sheep in a jeepToddler Storytime Pick: Sheep in a Jeep by Nancy Shaw. Another favorite that I use quite often in toddler storytime. The rhyming makes for a good read aloud, and the kiddos like the illustrations. There’s always a toddler that says, “Uh oh!” when the jeep gets stuck. And parents love the joke in the last line, “Jeep for sale–cheap!” so it’s a good parent pleasing book, as well. Just a fun read aloud that combines animals and vehicles–always favorites for toddlers!

hungry henPreschool Storytime Pick: Hungry Hen by Richard Waring. I just love this book. It’s short enough to read with toddlers, which I’ve done before, but preschoolers really get the joke at the end. I read it as part of a bird themed storytime, and it was fun to watch the tension build with the kiddos until they couldn’t wait to know what was going to happen with the hen. They were so worried about her! And then when (spoiler alert) she just gobbled the fox right up–they loved it. So many giggles. This is a fun book to read with preschoolers that is always a hit (as a bonus, parents always find it funny, too!).

Storytime Picks of the Month: February

In this monthly feature, I pick my favorite storytime reads of the month–one from my baby storytime, one from toddler storytime, and one from preschool storytime.

This is an extremely late Storytime Picks of the Month! So without further ado, here are my favorite storytime books from February:

brown bearBaby Storytime Pick: Brown Bear, Brown Bear, What Do You See? by Bill Martin, Jr. This is a classic for a reason. It just works! Whenever I read this in storytime, I know that a bunch of babies are going to run up to see the book, point things out, and just generally get really excited about it. It’s also a great book for encouraging parental and baby participation. We can all say together what the different animals and their colors are. It’s just a book that works, and one that my babies always love. Definitely a go-to for baby storytime.

spots feathersToddler Storytime Pick: Spots, Feathers, and Curly Tails by Nancy Tafuri. This book hits all of the fun notes for toddler storytime. There are animal noises and guessing the animals, and just a bunch of fun. Toddlers love to guess which animal is coming next. Basically, this is at the perfect level for toddlers and their development–it seems like all toddlers love farm animals and it’s a participatory book that all my toddlers are able to participate in. Another go-to for me for my toddler storytime.

where's my teddyPreschool Storytime Pick: Where’s My Teddy? by Jez Alborough. This book has the benefit of being both adorable and allowing you to read it in a crazy, over-the-top way which is always fun. I love yelling “Where’s my TEDDY?!?!?!” dramatically. Also, we have a big book of this book in our storytime collection, which also always makes for a fun experience for everyone. We used this as part of an opposites storytime this month (which was a really fun theme if you’ve never done it), and it was a great choice for preschoolers.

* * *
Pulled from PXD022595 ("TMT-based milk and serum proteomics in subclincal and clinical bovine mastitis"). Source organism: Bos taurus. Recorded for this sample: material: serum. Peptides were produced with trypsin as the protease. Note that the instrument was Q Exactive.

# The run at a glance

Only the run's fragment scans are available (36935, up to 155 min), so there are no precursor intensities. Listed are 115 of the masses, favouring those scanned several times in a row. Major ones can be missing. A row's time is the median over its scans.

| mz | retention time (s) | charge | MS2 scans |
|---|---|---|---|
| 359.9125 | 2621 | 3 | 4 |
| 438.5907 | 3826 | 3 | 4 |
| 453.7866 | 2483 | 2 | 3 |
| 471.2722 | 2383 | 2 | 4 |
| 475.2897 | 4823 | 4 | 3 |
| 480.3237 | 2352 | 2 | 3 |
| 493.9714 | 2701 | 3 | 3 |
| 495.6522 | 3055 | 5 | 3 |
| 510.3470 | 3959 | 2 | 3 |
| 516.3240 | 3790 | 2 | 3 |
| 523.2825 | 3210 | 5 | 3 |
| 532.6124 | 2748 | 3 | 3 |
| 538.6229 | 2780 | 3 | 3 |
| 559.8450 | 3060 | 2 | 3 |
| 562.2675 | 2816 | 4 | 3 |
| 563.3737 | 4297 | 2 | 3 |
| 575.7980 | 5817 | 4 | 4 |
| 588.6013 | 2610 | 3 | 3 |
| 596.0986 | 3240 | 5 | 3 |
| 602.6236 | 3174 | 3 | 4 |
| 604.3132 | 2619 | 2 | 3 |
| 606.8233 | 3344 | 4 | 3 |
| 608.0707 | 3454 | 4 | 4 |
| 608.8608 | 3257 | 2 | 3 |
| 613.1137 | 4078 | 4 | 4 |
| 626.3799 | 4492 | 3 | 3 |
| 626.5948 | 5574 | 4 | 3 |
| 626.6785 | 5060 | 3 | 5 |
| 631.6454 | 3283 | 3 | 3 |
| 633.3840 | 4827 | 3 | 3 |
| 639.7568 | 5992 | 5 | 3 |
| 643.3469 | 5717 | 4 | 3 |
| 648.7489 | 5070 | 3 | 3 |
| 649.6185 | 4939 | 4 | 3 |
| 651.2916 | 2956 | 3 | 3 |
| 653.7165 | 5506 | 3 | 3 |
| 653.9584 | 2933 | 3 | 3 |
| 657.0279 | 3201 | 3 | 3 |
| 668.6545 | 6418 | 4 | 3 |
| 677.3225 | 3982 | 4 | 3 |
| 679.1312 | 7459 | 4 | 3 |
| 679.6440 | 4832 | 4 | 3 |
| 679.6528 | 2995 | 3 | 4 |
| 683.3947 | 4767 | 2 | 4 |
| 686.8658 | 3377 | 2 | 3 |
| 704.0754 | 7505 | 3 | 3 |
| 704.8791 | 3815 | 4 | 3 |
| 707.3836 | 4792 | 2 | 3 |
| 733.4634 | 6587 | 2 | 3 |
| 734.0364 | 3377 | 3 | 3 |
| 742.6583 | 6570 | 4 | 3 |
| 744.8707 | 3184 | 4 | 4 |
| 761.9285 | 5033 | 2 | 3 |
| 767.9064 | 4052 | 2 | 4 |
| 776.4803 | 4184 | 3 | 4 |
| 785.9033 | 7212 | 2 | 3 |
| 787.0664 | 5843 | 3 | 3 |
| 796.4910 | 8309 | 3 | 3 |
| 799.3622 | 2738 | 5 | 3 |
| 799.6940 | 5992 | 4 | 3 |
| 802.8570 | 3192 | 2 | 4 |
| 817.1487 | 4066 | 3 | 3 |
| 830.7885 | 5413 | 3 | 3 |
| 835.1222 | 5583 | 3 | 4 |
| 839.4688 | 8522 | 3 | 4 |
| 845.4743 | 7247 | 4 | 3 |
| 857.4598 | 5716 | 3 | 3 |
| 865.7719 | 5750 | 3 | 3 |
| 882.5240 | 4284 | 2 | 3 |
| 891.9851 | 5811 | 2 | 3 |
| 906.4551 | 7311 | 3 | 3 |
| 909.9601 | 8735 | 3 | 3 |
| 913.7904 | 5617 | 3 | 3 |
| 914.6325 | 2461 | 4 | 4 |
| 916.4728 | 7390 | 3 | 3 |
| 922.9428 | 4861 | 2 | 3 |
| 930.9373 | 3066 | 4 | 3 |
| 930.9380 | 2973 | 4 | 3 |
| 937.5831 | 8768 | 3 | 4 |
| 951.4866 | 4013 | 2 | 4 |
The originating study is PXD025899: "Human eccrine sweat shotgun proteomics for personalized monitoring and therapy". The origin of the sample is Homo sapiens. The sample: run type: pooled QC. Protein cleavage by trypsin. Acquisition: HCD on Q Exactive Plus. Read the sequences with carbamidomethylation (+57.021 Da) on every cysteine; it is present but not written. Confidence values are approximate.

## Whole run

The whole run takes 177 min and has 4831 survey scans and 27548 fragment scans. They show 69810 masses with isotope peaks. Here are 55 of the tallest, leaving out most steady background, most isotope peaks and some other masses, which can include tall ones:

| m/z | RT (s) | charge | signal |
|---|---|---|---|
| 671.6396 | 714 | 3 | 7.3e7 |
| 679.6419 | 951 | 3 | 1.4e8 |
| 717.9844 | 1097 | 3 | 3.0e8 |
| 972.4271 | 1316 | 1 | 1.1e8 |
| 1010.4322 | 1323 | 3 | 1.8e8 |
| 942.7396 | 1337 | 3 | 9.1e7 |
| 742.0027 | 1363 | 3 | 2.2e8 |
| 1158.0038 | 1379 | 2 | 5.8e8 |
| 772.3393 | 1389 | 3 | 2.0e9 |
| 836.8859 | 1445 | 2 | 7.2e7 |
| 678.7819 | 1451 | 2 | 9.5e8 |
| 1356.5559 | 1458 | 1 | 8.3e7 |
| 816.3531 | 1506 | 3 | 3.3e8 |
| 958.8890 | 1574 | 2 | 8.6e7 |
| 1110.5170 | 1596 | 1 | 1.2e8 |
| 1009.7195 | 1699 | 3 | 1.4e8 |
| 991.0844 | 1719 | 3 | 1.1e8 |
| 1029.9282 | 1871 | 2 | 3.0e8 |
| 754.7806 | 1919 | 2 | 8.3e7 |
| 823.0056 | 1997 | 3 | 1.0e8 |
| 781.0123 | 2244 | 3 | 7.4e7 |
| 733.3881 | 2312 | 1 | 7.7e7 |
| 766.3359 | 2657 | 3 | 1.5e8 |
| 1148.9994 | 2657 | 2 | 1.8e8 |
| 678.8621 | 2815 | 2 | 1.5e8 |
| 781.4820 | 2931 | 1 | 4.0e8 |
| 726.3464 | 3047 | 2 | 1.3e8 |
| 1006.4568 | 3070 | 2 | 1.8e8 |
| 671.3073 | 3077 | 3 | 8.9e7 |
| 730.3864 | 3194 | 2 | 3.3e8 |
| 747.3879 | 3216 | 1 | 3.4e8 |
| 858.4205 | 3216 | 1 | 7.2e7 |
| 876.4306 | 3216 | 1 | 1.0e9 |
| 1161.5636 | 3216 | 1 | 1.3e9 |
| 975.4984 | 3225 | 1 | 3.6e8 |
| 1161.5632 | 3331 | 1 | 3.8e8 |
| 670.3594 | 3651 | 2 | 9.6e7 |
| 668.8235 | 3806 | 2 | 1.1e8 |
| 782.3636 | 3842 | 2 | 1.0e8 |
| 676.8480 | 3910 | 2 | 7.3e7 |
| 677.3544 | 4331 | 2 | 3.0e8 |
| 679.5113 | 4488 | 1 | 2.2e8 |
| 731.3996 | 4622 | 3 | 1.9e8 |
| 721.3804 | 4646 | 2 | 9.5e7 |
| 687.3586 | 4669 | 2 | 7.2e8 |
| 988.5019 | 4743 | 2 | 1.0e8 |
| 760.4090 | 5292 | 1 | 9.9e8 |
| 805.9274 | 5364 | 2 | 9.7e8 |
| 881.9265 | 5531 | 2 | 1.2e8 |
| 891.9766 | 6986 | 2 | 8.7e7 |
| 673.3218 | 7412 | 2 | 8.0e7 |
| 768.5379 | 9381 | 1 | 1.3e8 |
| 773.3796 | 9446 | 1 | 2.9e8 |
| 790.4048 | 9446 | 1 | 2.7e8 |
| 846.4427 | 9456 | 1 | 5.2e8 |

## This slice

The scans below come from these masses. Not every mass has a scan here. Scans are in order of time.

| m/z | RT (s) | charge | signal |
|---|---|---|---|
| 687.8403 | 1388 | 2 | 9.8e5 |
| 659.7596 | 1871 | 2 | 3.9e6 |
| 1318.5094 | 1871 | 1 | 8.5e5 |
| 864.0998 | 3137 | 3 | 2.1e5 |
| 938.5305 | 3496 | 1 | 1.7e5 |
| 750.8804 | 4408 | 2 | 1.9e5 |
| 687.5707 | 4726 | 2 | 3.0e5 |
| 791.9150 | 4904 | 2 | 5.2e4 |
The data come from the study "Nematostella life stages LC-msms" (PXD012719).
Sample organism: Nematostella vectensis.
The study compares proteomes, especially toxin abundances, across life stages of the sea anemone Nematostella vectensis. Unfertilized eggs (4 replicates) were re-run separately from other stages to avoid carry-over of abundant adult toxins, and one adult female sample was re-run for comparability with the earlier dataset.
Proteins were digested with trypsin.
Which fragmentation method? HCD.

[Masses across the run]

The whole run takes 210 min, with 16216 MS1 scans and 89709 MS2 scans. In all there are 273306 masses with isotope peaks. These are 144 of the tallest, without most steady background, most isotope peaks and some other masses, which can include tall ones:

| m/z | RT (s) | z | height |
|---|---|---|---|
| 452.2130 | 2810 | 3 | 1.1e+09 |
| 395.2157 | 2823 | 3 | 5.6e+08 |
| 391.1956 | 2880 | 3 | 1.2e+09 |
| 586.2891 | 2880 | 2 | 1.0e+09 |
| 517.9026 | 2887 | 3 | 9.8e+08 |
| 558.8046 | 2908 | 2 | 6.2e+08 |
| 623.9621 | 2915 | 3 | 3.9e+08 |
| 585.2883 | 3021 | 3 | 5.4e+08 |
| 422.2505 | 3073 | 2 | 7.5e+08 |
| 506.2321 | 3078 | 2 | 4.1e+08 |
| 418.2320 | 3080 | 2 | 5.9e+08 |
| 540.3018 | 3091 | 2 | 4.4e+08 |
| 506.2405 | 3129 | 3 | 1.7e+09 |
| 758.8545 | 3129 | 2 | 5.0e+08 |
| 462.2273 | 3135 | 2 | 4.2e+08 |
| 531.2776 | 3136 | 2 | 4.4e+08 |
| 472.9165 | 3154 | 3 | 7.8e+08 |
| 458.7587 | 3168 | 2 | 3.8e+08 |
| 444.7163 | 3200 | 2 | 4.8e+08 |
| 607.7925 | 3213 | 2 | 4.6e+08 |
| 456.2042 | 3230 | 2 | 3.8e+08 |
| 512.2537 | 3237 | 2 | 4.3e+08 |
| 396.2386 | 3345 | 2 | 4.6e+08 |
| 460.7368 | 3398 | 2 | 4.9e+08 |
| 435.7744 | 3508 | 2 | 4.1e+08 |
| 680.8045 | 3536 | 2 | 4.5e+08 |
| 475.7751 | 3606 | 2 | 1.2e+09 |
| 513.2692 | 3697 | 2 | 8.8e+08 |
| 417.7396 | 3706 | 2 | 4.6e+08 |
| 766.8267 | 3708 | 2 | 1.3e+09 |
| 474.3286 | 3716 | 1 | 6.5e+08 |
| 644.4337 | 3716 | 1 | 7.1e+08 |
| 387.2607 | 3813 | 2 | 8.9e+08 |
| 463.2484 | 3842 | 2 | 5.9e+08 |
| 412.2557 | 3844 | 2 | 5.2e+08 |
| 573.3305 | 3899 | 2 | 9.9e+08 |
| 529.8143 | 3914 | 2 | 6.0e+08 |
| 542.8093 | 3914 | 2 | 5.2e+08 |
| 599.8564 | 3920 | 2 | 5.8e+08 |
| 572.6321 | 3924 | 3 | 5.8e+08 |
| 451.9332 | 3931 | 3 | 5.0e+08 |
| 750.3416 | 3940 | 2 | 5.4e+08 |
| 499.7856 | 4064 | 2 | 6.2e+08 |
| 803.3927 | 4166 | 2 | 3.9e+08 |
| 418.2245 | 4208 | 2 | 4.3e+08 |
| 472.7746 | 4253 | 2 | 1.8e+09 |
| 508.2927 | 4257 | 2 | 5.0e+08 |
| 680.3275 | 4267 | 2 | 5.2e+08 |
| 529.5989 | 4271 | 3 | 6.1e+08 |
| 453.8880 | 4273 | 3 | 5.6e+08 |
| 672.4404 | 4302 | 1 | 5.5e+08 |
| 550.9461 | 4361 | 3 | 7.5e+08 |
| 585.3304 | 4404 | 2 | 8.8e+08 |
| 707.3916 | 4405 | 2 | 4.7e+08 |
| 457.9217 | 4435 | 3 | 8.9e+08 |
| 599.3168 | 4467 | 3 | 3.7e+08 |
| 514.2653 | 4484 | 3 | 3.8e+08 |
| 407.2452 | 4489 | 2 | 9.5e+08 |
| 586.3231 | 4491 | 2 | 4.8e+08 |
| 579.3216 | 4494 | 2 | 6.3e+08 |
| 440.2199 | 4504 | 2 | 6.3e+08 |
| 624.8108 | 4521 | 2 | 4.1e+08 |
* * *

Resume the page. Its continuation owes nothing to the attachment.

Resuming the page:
Storytime Picks of the Month: January

In this monthly feature, I pick my favorite storytime reads of the month–one from my baby storytime, one from toddler storytime, and one from preschool storytime.

tuck-in-timeBaby Storytime Pick: Tuck-In-Time by Carole Gerber. Books like this are a great choice for baby storytime. There’s a lot of rhyming, and it allows for parent and baby participation. This book lists lots of different body parts on baby, so caregivers can identify the parts on baby as you read together. It also depicts the common scene of bedtime, which makes it identifiable to all the babies in storytime. The cadence makes it a great read aloud. I had never read this book before, and it will definitely go in my rotation for good books to use in baby storytime.

monkey see look at meToddler Storytime Pick: Monkey See, Look at Me! by Lorena Siminovich. This month, I made it a point to only use new books in my baby and toddler storytimes. It’s so important to keep it fresh and try new books. I’m so glad I tried this one! The bright illustrations and fun story made this a perfect story for toddlers. My toddlers are usually pretty quiet while I’m reading the books, even when I ask them questions while reading. But they LOVED responding to the question: “Is he a rabbit? Is he a lion?” I got a resounding “No!” and a lot of giggles every time. There’s also a lot of opportunity to have your kiddos do animal noises and participate as you read the story. This was just a really fun crowd pleaser.

snip snapPreschool Storytime Pick: Snip Snap!: What’s That? by Mara Bergman. This was another book I had never read in storytime before, and my kids LOVED it! It’s also a great book for many different themes, as my coworker who introduced it to me pointed out. It can work for a noisy storytime (the theme of the storytime I read this in this month), a reptile storytime, a scary storytime, and more. It’s just fabulous. You can ramp up the scary factor and the kids love it. While it is suspenseful, and my kids were on the edges of their seats throughout, it never crossed the line into too spooky. They all had big grins on their faces and couldn’t wait to see what was going to happen. This was definitely a winner!

Storytime Picks of the Month: December

In this monthly feature, I pick my favorite storytime reads of the month–one from my baby storytime, one from toddler storytime, and one from preschool storytime.

Peek-a-mooBaby Storytime Pick: Peek-a-Moo by Marie Torres Cimarusti. Something I love for baby storytime: books that encourage participation with the babies and parents! And this book did just that–parents could play peek-a-boo along with their babies as we read, could make animal sounds, and could guess what the animals were going to be. Plus, this is a lift-the-flap book which is always very exciting for the babies. As are animal noises. And it’s nice and short, with very few words on the page, and would be easy to make even shorter if you need to, which again makes it a great baby storytime pick.